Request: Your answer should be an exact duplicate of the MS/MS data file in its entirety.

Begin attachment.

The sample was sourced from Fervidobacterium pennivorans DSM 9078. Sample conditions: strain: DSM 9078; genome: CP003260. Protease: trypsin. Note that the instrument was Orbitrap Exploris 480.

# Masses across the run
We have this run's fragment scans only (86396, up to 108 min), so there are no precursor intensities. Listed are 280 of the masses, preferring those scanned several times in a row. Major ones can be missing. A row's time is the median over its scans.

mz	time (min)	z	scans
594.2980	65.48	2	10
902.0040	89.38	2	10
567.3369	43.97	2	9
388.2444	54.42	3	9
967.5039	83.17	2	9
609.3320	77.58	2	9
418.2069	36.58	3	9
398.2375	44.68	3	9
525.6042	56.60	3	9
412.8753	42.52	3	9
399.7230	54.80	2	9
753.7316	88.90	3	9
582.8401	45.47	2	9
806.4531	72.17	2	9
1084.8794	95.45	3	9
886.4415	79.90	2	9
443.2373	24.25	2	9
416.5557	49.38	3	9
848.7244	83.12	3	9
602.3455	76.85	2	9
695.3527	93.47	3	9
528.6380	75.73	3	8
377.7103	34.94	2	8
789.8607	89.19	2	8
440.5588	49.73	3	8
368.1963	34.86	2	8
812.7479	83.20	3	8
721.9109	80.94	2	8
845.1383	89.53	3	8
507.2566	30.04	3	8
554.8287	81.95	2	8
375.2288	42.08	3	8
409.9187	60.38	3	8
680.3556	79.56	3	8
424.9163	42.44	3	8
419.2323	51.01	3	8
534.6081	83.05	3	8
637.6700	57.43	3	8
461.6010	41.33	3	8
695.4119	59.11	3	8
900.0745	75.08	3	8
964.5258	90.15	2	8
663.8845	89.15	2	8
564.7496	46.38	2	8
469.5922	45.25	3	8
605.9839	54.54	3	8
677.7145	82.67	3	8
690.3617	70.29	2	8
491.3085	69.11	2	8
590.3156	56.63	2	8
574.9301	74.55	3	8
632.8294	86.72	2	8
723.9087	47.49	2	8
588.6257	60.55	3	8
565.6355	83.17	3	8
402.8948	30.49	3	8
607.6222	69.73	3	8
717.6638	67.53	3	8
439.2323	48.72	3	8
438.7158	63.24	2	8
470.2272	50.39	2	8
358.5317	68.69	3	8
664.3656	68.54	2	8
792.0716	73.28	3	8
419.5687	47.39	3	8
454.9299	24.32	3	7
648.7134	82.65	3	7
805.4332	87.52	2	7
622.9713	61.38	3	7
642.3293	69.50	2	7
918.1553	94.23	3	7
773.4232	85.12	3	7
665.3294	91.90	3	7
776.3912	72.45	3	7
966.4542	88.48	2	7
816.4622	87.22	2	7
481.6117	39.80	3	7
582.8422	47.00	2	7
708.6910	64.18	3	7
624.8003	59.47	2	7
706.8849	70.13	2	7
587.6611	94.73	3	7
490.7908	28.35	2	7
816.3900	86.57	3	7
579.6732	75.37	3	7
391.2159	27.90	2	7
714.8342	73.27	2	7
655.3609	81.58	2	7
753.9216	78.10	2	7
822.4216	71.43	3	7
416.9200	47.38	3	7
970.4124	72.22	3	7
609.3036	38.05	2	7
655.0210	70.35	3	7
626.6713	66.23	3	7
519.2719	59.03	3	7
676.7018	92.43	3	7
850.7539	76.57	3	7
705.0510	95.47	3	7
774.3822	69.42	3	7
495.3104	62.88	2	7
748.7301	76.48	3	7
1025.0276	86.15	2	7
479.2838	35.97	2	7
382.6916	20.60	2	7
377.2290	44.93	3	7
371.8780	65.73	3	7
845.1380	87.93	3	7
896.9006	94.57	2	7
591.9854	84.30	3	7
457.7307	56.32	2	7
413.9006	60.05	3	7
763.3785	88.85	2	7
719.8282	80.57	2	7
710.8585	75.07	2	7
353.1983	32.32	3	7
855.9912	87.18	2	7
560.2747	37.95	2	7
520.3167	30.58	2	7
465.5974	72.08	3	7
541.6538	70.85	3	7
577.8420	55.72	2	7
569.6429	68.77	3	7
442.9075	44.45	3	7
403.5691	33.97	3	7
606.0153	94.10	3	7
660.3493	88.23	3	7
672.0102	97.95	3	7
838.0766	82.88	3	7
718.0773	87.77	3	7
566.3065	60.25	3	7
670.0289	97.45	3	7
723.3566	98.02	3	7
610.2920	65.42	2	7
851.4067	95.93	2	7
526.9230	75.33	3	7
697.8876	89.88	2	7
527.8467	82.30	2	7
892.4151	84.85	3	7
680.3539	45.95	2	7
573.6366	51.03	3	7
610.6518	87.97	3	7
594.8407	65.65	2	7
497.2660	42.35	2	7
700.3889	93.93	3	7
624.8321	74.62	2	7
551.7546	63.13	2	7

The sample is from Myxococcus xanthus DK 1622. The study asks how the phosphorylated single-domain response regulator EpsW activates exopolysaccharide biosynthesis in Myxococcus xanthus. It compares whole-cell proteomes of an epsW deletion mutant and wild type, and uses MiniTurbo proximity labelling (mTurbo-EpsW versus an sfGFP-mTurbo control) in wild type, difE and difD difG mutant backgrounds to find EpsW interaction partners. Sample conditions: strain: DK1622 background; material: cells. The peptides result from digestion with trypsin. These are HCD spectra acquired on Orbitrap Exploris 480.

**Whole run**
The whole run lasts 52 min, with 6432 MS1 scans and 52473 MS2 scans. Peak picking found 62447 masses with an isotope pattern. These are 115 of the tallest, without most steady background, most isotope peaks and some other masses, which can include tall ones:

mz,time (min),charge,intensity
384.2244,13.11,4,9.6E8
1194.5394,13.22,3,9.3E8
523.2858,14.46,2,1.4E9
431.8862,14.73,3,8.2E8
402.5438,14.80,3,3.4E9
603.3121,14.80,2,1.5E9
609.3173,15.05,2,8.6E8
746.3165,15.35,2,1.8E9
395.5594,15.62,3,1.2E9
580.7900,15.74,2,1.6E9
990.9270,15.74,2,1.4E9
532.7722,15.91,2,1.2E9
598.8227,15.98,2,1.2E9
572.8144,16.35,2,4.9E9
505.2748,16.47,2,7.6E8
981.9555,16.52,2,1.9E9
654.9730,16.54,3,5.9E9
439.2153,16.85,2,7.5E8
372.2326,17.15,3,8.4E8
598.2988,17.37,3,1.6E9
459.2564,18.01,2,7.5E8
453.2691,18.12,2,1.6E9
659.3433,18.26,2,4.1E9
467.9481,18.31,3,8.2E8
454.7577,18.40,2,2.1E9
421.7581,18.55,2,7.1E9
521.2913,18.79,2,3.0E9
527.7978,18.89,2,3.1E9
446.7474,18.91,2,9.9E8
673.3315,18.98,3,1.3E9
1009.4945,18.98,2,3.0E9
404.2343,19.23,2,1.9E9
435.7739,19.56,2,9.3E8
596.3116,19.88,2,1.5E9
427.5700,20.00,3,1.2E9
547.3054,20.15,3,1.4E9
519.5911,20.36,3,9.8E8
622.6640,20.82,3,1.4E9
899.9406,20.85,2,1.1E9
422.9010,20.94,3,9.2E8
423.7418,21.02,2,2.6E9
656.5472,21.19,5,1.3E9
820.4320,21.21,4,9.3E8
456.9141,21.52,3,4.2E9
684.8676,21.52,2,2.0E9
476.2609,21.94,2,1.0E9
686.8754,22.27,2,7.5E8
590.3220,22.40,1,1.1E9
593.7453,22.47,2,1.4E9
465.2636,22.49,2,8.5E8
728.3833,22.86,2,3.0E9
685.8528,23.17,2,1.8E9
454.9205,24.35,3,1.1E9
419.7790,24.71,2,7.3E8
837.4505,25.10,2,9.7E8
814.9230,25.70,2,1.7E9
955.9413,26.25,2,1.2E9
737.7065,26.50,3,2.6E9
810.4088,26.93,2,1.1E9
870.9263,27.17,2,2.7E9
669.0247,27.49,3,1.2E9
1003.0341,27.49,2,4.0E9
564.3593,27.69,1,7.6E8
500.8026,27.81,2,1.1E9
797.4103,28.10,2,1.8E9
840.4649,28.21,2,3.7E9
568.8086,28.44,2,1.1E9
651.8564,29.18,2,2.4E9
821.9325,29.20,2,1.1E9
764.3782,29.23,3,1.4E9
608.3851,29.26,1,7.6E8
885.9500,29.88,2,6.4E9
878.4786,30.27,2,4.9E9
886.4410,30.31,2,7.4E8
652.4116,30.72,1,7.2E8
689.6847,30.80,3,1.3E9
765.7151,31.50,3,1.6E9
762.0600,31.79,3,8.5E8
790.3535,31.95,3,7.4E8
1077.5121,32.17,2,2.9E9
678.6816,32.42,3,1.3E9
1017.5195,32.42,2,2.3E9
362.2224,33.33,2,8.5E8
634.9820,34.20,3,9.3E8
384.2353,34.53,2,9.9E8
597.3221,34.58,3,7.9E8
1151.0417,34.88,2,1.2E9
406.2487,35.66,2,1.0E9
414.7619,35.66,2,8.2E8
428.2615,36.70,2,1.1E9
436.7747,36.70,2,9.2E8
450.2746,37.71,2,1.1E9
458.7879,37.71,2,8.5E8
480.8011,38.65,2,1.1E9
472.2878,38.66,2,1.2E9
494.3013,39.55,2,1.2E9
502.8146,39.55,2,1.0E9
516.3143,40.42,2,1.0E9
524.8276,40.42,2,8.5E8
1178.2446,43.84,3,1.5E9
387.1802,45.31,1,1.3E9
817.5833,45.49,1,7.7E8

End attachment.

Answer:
The sample was sourced from Fervidobacterium pennivorans DSM 9078. Sample conditions: strain: DSM 9078; genome: CP003260. Protease: trypsin. Note that the instrument was Orbitrap Exploris 480.

# Masses across the run
We have this run's fragment scans only (86396, up to 108 min), so there are no precursor intensities. Listed are 280 of the masses, preferring those scanned several times in a row. Major ones can be missing. A row's time is the median over its scans.

mz	time (min)	z	scans
594.2980	65.48	2	10
902.0040	89.38	2	10
567.3369	43.97	2	9
388.2444	54.42	3	9
967.5039	83.17	2	9
609.3320	77.58	2	9
418.2069	36.58	3	9
398.2375	44.68	3	9
525.6042	56.60	3	9
412.8753	42.52	3	9
399.7230	54.80	2	9
753.7316	88.90	3	9
582.8401	45.47	2	9
806.4531	72.17	2	9
1084.8794	95.45	3	9
886.4415	79.90	2	9
443.2373	24.25	2	9
416.5557	49.38	3	9
848.7244	83.12	3	9
602.3455	76.85	2	9
695.3527	93.47	3	9
528.6380	75.73	3	8
377.7103	34.94	2	8
789.8607	89.19	2	8
440.5588	49.73	3	8
368.1963	34.86	2	8
812.7479	83.20	3	8
721.9109	80.94	2	8
845.1383	89.53	3	8
507.2566	30.04	3	8
554.8287	81.95	2	8
375.2288	42.08	3	8
409.9187	60.38	3	8
680.3556	79.56	3	8
424.9163	42.44	3	8
419.2323	51.01	3	8
534.6081	83.05	3	8
637.6700	57.43	3	8
461.6010	41.33	3	8
695.4119	59.11	3	8
900.0745	75.08	3	8
964.5258	90.15	2	8
663.8845	89.15	2	8
564.7496	46.38	2	8
469.5922	45.25	3	8
605.9839	54.54	3	8
677.7145	82.67	3	8
690.3617	70.29	2	8
491.3085	69.11	2	8
590.3156	56.63	2	8
574.9301	74.55	3	8
632.8294	86.72	2	8
723.9087	47.49	2	8
588.6257	60.55	3	8
565.6355	83.17	3	8
402.8948	30.49	3	8
607.6222	69.73	3	8
717.6638	67.53	3	8
439.2323	48.72	3	8
438.7158	63.24	2	8
470.2272	50.39	2	8
358.5317	68.69	3	8
664.3656	68.54	2	8
792.0716	73.28	3	8
419.5687	47.39	3	8
454.9299	24.32	3	7
648.7134	82.65	3	7
805.4332	87.52	2	7
622.9713	61.38	3	7
642.3293	69.50	2	7
918.1553	94.23	3	7
773.4232	85.12	3	7
665.3294	91.90	3	7
776.3912	72.45	3	7
966.4542	88.48	2	7
816.4622	87.22	2	7
481.6117	39.80	3	7
582.8422	47.00	2	7
708.6910	64.18	3	7
624.8003	59.47	2	7
706.8849	70.13	2	7
587.6611	94.73	3	7
490.7908	28.35	2	7
816.3900	86.57	3	7
579.6732	75.37	3	7
391.2159	27.90	2	7
714.8342	73.27	2	7
655.3609	81.58	2	7
753.9216	78.10	2	7
822.4216	71.43	3	7
416.9200	47.38	3	7
970.4124	72.22	3	7
609.3036	38.05	2	7
655.0210	70.35	3	7
626.6713	66.23	3	7
519.2719	59.03	3	7
676.7018	92.43	3	7
850.7539	76.57	3	7
705.0510	95.47	3	7
774.3822	69.42	3	7
495.3104	62.88	2	7
748.7301	76.48	3	7
1025.0276	86.15	2	7
479.2838	35.97	2	7
382.6916	20.60	2	7
377.2290	44.93	3	7
371.8780	65.73	3	7
845.1380	87.93	3	7
896.9006	94.57	2	7
591.9854	84.30	3	7
457.7307	56.32	2	7
413.9006	60.05	3	7
763.3785	88.85	2	7
719.8282	80.57	2	7
710.8585	75.07	2	7
353.1983	32.32	3	7
855.9912	87.18	2	7
560.2747	37.95	2	7
520.3167	30.58	2	7
465.5974	72.08	3	7
541.6538	70.85	3	7
577.8420	55.72	2	7
569.6429	68.77	3	7
442.9075	44.45	3	7
403.5691	33.97	3	7
606.0153	94.10	3	7
660.3493	88.23	3	7
672.0102	97.95	3	7
838.0766	82.88	3	7
718.0773	87.77	3	7
566.3065	60.25	3	7
670.0289	97.45	3	7
723.3566	98.02	3	7
610.2920	65.42	2	7
851.4067	95.93	2	7
526.9230	75.33	3	7
697.8876	89.88	2	7
527.8467	82.30	2	7
892.4151	84.85	3	7
680.3539	45.95	2	7
573.6366	51.03	3	7
610.6518	87.97	3	7
594.8407	65.65	2	7
497.2660	42.35	2	7
700.3889	93.93	3	7
624.8321	74.62	2	7
551.7546	63.13	2	7

The sample is from Myxococcus xanthus DK 1622. The study asks how the phosphorylated single-domain response regulator EpsW activates exopolysaccharide biosynthesis in Myxococcus xanthus. It compares whole-cell proteomes of an epsW deletion mutant and wild type, and uses MiniTurbo proximity labelling (mTurbo-EpsW versus an sfGFP-mTurbo control) in wild type, difE and difD difG mutant backgrounds to find EpsW interaction partners. Sample conditions: strain: DK1622 background; material: cells. The peptides result from digestion with trypsin. These are HCD spectra acquired on Orbitrap Exploris 480.

**Whole run**
The whole run lasts 52 min, with 6432 MS1 scans and 52473 MS2 scans. Peak picking found 62447 masses with an isotope pattern. These are 115 of the tallest, without most steady background, most isotope peaks and some other masses, which can include tall ones:

mz,time (min),charge,intensity
384.2244,13.11,4,9.6E8
1194.5394,13.22,3,9.3E8
523.2858,14.46,2,1.4E9
431.8862,14.73,3,8.2E8
402.5438,14.80,3,3.4E9
603.3121,14.80,2,1.5E9
609.3173,15.05,2,8.6E8
746.3165,15.35,2,1.8E9
395.5594,15.62,3,1.2E9
580.7900,15.74,2,1.6E9
990.9270,15.74,2,1.4E9
532.7722,15.91,2,1.2E9
598.8227,15.98,2,1.2E9
572.8144,16.35,2,4.9E9
505.2748,16.47,2,7.6E8
981.9555,16.52,2,1.9E9
654.9730,16.54,3,5.9E9
439.2153,16.85,2,7.5E8
372.2326,17.15,3,8.4E8
598.2988,17.37,3,1.6E9
459.2564,18.01,2,7.5E8
453.2691,18.12,2,1.6E9
659.3433,18.26,2,4.1E9
467.9481,18.31,3,8.2E8
454.7577,18.40,2,2.1E9
421.7581,18.55,2,7.1E9
521.2913,18.79,2,3.0E9
527.7978,18.89,2,3.1E9
446.7474,18.91,2,9.9E8
673.3315,18.98,3,1.3E9
1009.4945,18.98,2,3.0E9
404.2343,19.23,2,1.9E9
435.7739,19.56,2,9.3E8
596.3116,19.88,2,1.5E9
427.5700,20.00,3,1.2E9
547.3054,20.15,3,1.4E9
519.5911,20.36,3,9.8E8
622.6640,20.82,3,1.4E9
899.9406,20.85,2,1.1E9
422.9010,20.94,3,9.2E8
423.7418,21.02,2,2.6E9
656.5472,21.19,5,1.3E9
820.4320,21.21,4,9.3E8
456.9141,21.52,3,4.2E9
684.8676,21.52,2,2.0E9
476.2609,21.94,2,1.0E9
686.8754,22.27,2,7.5E8
590.3220,22.40,1,1.1E9
593.7453,22.47,2,1.4E9
465.2636,22.49,2,8.5E8
728.3833,22.86,2,3.0E9
685.8528,23.17,2,1.8E9
454.9205,24.35,3,1.1E9
419.7790,24.71,2,7.3E8
837.4505,25.10,2,9.7E8
814.9230,25.70,2,1.7E9
955.9413,26.25,2,1.2E9
737.7065,26.50,3,2.6E9
810.4088,26.93,2,1.1E9
870.9263,27.17,2,2.7E9
669.0247,27.49,3,1.2E9
1003.0341,27.49,2,4.0E9
564.3593,27.69,1,7.6E8
500.8026,27.81,2,1.1E9
797.4103,28.10,2,1.8E9
840.4649,28.21,2,3.7E9
568.8086,28.44,2,1.1E9
651.8564,29.18,2,2.4E9
821.9325,29.20,2,1.1E9
764.3782,29.23,3,1.4E9
608.3851,29.26,1,7.6E8
885.9500,29.88,2,6.4E9
878.4786,30.27,2,4.9E9
886.4410,30.31,2,7.4E8
652.4116,30.72,1,7.2E8
689.6847,30.80,3,1.3E9
765.7151,31.50,3,1.6E9
762.0600,31.79,3,8.5E8
790.3535,31.95,3,7.4E8
1077.5121,32.17,2,2.9E9
678.6816,32.42,3,1.3E9
1017.5195,32.42,2,2.3E9
362.2224,33.33,2,8.5E8
634.9820,34.20,3,9.3E8
384.2353,34.53,2,9.9E8
597.3221,34.58,3,7.9E8
1151.0417,34.88,2,1.2E9
406.2487,35.66,2,1.0E9
414.7619,35.66,2,8.2E8
428.2615,36.70,2,1.1E9
436.7747,36.70,2,9.2E8
450.2746,37.71,2,1.1E9
458.7879,37.71,2,8.5E8
480.8011,38.65,2,1.1E9
472.2878,38.66,2,1.2E9
494.3013,39.55,2,1.2E9
502.8146,39.55,2,1.0E9
516.3143,40.42,2,1.0E9
524.8276,40.42,2,8.5E8
1178.2446,43.84,3,1.5E9
387.1802,45.31,1,1.3E9
817.5833,45.49,1,7.7E8